A perfect case for clemency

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A perfect case for clemency



I revisit this case and start another thread, only because the previous thread was closed for length.

I felt the following, a quite compelling article:

[url=http://www.canada.com/vancouversun/columnists/story.html?id=7e99db3f-4b6... versus Vengefulness[/url]

[ 28 January 2008: Message edited by: bliter ]




In response to the article referred to in the opening post, six letters have been published, today.

I tend to agree with clersal, who stated elsewhere, that "forum fatigue" may have set in around the topic, but the injustice remains. And it would seem quite out of order that a progressive Web message board remain mute while renewed discussion was occurring in the mainstream press:

[url=http://www.canada.com/vancouversun/news/letters/index.html]Readers respond[/url]


I excerpt just one of the letters:


It would be so easy (and tragic) for this case to be yet another brief news sensation and then die down and be forgotten. We may (almost) all be thankful that we have not had to face the numbingly agonizing problems of Robert Latimer and his benighted family, but we are all nonetheless diminished by our collective refusal to treat the Latimers humanely and justly.

[ 04 February 2008: Message edited by: bliter ]

saga saga's picture

[i]His imprisonment at William Head on a life sentence for [b]what he considered[/b] the mercy killing of his daughter is an affront to the sensibilities of most Canadians.
Under our law, the governor-general or the federal cabinet has the power to grant mercy in exceptional circumstances in [b]deserving cases [/b]charged with federal offences.
Born with a severe form of cerebral palsy, his daughter Tracy was a 12-year-old who weighed barely 40 pounds, had no mobility, suffered unrelenting pain and endured five to six epileptic seizures a day. [b]She had little more than a newborn's consciousness.[/b][/i]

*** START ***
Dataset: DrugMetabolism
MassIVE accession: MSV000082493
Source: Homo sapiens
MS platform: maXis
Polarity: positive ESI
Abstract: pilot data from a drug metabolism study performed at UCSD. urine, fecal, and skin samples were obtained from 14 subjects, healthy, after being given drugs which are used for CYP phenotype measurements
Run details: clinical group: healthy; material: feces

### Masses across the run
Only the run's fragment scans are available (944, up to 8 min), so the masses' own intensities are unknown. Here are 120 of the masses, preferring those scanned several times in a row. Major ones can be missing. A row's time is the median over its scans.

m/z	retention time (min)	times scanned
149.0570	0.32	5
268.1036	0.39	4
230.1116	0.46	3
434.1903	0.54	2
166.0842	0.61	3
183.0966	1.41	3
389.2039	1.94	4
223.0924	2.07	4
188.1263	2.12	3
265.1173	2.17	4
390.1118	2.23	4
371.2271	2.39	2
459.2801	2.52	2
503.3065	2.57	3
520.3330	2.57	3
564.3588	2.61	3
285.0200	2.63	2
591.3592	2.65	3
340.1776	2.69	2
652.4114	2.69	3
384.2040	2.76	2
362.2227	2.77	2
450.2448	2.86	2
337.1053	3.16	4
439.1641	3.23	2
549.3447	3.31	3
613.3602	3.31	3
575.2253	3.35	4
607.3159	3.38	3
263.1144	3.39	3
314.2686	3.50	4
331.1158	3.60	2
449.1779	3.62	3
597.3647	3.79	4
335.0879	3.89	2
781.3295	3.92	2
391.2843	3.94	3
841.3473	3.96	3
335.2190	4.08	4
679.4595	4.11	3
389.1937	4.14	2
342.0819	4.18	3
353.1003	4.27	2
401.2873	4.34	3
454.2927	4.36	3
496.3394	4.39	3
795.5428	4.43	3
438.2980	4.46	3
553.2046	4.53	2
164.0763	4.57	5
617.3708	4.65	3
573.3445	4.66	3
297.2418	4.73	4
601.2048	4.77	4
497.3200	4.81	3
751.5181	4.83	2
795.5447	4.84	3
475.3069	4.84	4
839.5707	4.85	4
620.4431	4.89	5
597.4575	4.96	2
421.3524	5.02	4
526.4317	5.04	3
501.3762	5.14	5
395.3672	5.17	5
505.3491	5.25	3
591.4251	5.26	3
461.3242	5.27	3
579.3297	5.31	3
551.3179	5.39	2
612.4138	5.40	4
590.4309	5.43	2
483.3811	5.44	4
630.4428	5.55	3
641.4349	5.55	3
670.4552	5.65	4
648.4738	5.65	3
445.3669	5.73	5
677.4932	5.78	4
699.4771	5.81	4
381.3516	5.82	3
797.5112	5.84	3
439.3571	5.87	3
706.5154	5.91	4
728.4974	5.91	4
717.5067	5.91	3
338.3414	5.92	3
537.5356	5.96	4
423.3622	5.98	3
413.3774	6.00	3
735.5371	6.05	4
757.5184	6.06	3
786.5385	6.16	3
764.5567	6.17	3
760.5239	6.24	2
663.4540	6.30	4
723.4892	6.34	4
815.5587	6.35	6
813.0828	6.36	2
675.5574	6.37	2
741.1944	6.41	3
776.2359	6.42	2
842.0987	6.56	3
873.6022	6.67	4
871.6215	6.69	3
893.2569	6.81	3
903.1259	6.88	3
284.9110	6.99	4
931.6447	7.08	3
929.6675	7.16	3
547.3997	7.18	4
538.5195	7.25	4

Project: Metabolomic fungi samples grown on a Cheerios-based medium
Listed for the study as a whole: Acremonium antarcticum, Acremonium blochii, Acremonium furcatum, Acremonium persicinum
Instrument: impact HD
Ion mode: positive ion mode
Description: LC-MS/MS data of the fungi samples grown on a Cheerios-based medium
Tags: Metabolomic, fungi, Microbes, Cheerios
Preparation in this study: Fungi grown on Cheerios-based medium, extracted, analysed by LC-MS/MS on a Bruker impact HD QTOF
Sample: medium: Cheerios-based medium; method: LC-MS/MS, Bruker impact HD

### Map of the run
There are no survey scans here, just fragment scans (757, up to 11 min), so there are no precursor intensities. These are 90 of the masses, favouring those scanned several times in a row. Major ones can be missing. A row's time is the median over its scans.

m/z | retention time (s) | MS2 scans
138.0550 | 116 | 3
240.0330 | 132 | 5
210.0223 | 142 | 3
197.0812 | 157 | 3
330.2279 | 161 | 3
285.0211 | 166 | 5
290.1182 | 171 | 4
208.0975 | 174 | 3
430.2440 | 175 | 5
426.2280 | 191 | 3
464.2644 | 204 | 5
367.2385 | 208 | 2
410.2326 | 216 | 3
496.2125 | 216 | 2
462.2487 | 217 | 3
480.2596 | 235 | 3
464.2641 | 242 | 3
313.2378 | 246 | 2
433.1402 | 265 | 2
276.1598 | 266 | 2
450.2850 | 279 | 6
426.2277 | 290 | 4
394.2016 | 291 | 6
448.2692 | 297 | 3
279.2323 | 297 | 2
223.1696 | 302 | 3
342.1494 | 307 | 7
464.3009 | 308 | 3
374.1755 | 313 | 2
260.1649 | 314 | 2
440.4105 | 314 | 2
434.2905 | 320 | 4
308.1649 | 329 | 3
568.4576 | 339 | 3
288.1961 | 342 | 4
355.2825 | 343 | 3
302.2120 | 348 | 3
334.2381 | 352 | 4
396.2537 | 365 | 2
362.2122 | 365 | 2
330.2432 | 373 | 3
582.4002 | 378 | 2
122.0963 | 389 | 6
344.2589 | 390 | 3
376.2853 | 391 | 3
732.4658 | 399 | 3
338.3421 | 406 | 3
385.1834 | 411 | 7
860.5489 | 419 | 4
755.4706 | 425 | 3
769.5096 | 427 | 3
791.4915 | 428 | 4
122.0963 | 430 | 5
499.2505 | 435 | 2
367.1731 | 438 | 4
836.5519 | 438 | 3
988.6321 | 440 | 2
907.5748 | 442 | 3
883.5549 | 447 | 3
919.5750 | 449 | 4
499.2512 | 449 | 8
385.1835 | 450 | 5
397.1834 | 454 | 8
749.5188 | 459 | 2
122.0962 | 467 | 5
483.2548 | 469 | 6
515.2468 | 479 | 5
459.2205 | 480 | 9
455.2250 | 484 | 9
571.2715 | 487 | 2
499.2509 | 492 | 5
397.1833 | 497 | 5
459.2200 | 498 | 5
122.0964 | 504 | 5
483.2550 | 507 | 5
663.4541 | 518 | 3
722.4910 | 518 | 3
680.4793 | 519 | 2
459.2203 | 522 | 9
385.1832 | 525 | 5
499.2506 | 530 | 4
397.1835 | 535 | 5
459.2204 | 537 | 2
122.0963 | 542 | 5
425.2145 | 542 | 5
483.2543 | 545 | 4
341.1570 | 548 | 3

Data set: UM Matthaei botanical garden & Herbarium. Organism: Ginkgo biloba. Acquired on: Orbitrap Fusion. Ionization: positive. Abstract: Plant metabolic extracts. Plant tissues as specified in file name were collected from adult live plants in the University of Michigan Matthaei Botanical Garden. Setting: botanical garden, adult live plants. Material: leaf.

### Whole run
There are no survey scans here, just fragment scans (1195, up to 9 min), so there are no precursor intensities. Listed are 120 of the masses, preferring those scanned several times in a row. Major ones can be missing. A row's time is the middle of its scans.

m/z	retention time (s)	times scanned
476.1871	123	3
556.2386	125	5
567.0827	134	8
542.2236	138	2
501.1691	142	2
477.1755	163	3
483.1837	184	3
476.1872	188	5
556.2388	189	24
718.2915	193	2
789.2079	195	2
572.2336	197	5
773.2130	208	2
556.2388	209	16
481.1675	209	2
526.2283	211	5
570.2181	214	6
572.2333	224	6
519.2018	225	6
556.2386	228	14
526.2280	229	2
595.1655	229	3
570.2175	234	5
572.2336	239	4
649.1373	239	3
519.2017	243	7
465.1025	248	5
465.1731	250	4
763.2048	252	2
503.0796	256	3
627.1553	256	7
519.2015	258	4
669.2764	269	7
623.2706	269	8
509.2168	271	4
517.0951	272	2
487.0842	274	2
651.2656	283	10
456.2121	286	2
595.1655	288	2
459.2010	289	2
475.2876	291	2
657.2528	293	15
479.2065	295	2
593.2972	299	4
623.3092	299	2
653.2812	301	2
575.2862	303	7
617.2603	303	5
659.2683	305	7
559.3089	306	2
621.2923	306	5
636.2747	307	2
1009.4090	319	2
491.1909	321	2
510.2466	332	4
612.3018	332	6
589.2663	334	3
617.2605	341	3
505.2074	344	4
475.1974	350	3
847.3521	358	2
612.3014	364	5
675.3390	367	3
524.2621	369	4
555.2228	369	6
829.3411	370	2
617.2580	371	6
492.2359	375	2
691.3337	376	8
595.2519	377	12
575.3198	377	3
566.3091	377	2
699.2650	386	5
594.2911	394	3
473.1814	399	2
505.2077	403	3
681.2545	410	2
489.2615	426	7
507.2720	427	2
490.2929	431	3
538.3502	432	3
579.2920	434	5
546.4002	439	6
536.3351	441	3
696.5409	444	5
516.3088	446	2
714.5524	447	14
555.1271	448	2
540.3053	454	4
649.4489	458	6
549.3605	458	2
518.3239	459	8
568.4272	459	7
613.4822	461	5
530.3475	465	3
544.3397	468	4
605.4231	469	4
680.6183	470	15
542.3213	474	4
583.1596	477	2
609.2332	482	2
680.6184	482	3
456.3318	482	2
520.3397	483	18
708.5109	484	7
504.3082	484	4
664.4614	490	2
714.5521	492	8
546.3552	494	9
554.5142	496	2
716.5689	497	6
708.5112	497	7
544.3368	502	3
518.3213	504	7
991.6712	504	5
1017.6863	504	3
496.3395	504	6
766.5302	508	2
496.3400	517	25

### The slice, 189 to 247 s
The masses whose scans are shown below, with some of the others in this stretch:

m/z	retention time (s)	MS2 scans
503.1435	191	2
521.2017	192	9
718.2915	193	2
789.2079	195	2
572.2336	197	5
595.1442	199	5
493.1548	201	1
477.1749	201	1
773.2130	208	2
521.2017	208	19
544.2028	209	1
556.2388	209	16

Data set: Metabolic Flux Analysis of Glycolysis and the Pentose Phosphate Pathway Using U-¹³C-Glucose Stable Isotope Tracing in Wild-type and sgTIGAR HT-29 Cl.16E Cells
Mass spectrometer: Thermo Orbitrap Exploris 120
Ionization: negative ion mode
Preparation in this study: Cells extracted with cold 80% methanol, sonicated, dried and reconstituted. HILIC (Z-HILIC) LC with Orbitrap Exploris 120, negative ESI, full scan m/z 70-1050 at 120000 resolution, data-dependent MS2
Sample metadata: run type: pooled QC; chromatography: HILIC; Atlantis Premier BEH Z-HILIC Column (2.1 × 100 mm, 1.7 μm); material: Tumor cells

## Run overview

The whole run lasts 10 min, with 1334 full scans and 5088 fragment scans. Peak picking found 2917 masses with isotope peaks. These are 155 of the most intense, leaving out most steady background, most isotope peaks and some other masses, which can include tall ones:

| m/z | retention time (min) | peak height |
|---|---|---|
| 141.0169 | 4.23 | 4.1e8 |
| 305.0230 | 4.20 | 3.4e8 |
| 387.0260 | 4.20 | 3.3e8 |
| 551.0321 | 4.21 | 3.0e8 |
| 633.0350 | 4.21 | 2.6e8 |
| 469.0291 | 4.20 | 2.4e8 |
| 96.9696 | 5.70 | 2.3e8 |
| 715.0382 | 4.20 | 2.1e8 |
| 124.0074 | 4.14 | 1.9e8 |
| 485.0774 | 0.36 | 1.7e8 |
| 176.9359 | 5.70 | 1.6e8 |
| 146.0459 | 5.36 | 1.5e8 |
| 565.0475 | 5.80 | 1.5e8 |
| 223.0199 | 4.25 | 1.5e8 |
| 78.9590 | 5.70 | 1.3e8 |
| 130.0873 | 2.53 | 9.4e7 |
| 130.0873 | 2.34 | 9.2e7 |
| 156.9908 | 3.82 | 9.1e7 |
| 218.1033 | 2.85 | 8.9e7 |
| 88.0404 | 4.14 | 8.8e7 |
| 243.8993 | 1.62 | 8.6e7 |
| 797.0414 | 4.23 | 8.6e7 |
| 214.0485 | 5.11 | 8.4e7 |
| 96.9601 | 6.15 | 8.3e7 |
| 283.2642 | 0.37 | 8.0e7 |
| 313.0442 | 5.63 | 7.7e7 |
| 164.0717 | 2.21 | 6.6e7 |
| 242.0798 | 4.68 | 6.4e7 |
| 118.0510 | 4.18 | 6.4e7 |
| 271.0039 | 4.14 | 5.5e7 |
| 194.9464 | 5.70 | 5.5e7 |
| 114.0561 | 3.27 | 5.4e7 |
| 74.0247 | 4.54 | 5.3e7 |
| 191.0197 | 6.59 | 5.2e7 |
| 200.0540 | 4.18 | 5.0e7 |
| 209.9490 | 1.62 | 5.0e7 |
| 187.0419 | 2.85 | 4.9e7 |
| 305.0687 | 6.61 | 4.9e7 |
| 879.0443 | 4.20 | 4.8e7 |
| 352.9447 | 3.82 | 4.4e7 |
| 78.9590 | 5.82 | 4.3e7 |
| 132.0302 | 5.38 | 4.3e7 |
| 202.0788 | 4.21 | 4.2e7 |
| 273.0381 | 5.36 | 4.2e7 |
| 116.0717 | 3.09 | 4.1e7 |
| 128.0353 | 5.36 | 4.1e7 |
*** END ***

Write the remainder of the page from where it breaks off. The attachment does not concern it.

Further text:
Latimer had a choice to drive her to town and give her up to authorities in fear that he may hurt her. However, he was too bullheaded to do that and chose to 'take care' of his 'own' problem himself. He did not murder her to stop her pain: He did it to stop his own. Now he sits grinning in jail, proud of what he did, and with NO feeling at all that what he did was wrong, because it was right for him. (sarcasm)

Let him rot in hell, the arrogant bastard! [img]mad.gif" border="0[/img]
He did not 'own' her: She was a gift.

Working for years with developmentally challenged children and adults like Tracey (most parents actually allow them to live to adulthood, imagine that!) I will say this: If we could rid the world of the hormone or social pressure that makes fathers feel shamed by a disabled child, then we would all be much further ahead as a society. And yes, it was the fathers that I observed feeling ashamed, and their kids damn well knew it.

In my opinion, anyone who speaks for Latimer's release is declaring open season on [b]300,000 severely challenged kids and adults in Canada. [/b] There are groups that advocate exactly that, and would welcome new members. Generally, they use the swastika as their symbol of solidarity.
I am not sure what the rate of a disability pension is, but it would certainly save a lot of taxpayer money and headache and heartache if we just got rid of them, following Latimer's example, and that is a popular idea in some quarters.

But think seriously before you go down that road. Hitler did it: Is that the example we want to follow?

I think the people most qualified to have an opinion on this are the developmentally challenged people themselves who would be put at serious risk by clemency for Latimer, and they have roundly condemned his acts and clemency.

'Pity parties' for Latimer make me nauseous. I hear the same 'assumption' by those who pity him as I see in him: [b]The arrogant assumption that Latimer's life, is more valuable than Tracey's.[/b] BS!: That's just another form of prejudice, imo.

Tracey did not give her consent to be 'mercy killed' and besides, that is not legal in Canada either.

Obviously I have personal and strong feelings about this, and I suggest a round of volunteer work at a local program for these amazing kids and adults for anyone who thinks they are 'disposable people'.

Preparing for defense now ... [img]biggrin.gif" border="0[/img]

Oh ... one more thing: If I was Latimer's wife and became disabled, I would be pretty damned concerned for my safety.

[ 04 February 2008: Message edited by: saga ]